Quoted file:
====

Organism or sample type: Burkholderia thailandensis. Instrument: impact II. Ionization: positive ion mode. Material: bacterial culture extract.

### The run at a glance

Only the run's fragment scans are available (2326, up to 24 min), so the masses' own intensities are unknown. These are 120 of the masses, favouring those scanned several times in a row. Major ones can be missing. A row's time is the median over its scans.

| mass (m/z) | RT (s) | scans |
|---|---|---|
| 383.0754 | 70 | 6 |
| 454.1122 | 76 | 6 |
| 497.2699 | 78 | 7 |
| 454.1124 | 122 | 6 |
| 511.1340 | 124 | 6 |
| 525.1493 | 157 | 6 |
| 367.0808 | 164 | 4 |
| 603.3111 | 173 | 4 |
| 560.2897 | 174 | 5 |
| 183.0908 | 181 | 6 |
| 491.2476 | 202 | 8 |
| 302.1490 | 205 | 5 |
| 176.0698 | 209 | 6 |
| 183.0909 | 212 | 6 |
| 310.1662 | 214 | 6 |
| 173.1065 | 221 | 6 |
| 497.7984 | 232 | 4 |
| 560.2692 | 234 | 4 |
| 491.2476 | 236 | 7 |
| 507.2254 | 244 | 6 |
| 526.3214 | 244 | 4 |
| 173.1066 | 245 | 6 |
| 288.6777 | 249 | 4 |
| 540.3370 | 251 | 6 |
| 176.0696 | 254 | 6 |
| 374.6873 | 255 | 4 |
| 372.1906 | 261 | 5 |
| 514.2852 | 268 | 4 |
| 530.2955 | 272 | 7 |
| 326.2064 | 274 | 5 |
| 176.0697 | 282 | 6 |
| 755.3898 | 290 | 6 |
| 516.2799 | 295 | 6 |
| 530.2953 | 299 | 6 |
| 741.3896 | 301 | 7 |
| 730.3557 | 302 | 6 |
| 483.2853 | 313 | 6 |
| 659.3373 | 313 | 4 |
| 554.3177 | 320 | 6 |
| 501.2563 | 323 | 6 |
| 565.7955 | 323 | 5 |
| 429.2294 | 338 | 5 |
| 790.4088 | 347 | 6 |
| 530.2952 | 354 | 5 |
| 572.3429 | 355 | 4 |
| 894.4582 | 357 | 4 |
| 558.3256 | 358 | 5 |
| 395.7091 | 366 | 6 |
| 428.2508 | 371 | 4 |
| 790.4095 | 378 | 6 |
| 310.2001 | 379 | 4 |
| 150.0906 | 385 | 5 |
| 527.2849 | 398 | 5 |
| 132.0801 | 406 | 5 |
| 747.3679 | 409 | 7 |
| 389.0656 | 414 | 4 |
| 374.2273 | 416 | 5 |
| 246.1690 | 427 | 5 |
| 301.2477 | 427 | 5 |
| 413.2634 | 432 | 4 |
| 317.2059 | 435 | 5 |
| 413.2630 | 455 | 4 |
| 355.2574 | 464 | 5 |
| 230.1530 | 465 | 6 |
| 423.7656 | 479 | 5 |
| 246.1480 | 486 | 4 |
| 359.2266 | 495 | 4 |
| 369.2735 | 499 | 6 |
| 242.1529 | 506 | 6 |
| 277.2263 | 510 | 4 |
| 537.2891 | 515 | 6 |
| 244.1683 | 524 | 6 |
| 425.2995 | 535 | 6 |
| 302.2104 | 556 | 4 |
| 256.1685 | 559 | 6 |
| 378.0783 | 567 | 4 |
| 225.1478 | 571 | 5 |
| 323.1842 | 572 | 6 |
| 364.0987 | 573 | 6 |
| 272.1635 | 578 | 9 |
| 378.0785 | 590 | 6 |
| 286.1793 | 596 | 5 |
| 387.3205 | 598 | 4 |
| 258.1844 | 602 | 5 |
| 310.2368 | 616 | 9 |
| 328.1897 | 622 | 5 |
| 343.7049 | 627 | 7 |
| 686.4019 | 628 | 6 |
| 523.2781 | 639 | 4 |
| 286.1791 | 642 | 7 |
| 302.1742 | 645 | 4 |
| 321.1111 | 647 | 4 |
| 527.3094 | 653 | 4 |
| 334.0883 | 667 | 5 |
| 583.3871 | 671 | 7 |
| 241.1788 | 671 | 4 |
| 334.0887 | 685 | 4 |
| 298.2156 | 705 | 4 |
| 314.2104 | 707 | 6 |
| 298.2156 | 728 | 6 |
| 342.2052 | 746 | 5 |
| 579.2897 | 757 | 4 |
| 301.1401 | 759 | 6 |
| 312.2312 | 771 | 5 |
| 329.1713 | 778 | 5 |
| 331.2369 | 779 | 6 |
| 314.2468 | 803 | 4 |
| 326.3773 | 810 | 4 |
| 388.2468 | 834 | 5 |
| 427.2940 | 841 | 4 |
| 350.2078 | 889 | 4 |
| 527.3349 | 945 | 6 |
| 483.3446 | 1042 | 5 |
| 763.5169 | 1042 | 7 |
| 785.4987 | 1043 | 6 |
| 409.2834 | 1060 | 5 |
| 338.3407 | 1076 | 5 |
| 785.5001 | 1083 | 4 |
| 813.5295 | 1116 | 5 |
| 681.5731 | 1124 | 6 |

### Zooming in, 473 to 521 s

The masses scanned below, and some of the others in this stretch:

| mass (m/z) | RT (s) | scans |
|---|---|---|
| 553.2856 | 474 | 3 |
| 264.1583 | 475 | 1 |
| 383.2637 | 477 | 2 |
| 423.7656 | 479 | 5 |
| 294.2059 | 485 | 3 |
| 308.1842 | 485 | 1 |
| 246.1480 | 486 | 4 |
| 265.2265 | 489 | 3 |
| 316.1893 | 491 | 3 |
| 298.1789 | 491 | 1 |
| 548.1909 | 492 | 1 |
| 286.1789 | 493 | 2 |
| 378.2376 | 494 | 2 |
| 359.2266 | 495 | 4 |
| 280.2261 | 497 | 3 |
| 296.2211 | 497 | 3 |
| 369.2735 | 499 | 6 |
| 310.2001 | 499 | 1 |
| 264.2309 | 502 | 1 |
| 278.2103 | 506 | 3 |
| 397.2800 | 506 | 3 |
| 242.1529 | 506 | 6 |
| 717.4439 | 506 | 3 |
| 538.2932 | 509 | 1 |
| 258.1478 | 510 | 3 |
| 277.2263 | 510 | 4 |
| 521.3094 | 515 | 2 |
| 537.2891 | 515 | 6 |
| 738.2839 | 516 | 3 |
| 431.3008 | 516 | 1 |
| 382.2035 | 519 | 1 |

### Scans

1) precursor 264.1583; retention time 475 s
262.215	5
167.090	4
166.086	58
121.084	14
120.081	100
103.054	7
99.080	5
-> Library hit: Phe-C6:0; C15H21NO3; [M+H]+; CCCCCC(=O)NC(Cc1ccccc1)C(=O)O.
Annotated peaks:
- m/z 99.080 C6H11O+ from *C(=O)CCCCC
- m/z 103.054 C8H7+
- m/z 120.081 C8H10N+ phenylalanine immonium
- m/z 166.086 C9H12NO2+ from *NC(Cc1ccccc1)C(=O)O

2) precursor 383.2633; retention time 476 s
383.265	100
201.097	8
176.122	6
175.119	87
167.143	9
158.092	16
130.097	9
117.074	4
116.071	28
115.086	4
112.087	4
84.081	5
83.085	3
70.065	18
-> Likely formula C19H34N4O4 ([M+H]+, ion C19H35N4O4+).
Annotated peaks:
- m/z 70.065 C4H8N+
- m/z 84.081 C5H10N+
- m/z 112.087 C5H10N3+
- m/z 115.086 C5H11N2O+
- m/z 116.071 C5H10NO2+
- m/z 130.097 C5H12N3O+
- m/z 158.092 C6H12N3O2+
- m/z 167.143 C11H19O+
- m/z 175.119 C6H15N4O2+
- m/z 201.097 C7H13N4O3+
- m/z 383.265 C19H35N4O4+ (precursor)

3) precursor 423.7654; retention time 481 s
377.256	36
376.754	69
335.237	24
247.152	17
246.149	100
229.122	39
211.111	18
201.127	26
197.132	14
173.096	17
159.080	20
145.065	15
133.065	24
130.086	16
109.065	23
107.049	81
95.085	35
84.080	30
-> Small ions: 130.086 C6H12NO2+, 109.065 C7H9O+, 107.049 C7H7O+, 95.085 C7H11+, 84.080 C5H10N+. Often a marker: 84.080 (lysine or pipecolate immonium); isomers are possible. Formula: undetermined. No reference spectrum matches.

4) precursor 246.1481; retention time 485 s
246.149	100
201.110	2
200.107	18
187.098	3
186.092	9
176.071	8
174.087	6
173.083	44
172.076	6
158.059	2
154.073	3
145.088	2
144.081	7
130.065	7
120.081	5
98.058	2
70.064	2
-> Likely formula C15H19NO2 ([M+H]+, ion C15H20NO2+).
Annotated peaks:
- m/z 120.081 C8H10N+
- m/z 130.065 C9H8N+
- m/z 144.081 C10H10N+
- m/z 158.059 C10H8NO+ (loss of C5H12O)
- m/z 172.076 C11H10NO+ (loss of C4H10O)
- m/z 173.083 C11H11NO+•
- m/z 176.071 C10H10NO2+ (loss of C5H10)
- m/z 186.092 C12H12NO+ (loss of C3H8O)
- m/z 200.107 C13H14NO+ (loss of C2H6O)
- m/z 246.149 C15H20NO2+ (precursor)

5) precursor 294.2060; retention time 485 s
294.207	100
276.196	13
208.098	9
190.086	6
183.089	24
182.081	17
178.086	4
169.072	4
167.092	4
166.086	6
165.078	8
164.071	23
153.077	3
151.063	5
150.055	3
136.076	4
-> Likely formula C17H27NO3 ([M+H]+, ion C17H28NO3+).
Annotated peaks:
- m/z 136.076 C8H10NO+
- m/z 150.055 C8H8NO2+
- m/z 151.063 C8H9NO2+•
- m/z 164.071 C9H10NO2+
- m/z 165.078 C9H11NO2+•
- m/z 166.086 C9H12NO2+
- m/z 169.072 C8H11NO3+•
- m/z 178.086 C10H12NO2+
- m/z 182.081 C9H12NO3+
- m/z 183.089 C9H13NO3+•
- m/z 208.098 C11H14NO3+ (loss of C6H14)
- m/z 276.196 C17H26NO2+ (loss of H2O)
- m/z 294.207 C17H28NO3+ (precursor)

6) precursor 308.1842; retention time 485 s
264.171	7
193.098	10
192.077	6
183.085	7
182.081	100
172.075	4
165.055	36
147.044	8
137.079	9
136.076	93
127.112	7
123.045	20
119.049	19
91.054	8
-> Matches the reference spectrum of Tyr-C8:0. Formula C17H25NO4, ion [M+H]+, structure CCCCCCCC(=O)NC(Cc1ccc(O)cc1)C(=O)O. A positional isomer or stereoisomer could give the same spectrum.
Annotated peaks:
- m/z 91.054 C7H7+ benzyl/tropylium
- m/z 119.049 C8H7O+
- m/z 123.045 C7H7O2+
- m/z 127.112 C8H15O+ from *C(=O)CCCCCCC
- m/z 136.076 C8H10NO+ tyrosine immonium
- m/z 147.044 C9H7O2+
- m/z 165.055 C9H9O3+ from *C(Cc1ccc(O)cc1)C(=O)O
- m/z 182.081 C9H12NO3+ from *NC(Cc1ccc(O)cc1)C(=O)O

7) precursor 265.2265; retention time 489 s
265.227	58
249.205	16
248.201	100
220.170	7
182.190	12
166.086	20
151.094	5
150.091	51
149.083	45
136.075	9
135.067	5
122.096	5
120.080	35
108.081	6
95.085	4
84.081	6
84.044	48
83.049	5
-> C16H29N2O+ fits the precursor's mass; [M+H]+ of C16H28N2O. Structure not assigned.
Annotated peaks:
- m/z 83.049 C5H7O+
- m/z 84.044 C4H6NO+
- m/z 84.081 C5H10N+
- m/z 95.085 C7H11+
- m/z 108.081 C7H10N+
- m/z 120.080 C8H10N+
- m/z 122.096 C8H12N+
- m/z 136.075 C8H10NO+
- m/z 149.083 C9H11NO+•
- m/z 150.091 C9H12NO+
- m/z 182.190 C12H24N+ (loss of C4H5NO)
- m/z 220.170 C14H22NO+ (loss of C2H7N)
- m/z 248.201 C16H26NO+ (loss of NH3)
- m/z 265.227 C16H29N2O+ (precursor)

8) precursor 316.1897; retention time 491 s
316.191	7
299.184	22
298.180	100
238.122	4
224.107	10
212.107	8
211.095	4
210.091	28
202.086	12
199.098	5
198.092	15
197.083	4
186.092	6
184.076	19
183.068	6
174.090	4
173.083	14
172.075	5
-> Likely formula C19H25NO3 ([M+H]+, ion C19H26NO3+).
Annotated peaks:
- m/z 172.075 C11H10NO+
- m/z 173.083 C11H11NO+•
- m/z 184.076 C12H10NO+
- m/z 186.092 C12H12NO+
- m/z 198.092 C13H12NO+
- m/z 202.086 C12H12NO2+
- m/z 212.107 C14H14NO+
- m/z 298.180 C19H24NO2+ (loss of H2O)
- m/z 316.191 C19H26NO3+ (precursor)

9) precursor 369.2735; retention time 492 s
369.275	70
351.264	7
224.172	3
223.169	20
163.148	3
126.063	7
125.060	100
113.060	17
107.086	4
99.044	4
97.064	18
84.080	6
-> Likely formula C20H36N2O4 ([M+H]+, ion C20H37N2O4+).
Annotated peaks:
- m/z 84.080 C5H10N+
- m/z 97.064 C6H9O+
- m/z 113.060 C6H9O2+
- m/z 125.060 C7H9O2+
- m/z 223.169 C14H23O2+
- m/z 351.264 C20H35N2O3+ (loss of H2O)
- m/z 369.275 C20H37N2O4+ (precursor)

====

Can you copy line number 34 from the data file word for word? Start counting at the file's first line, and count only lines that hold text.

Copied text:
| 530.2955 | 272 | 7 |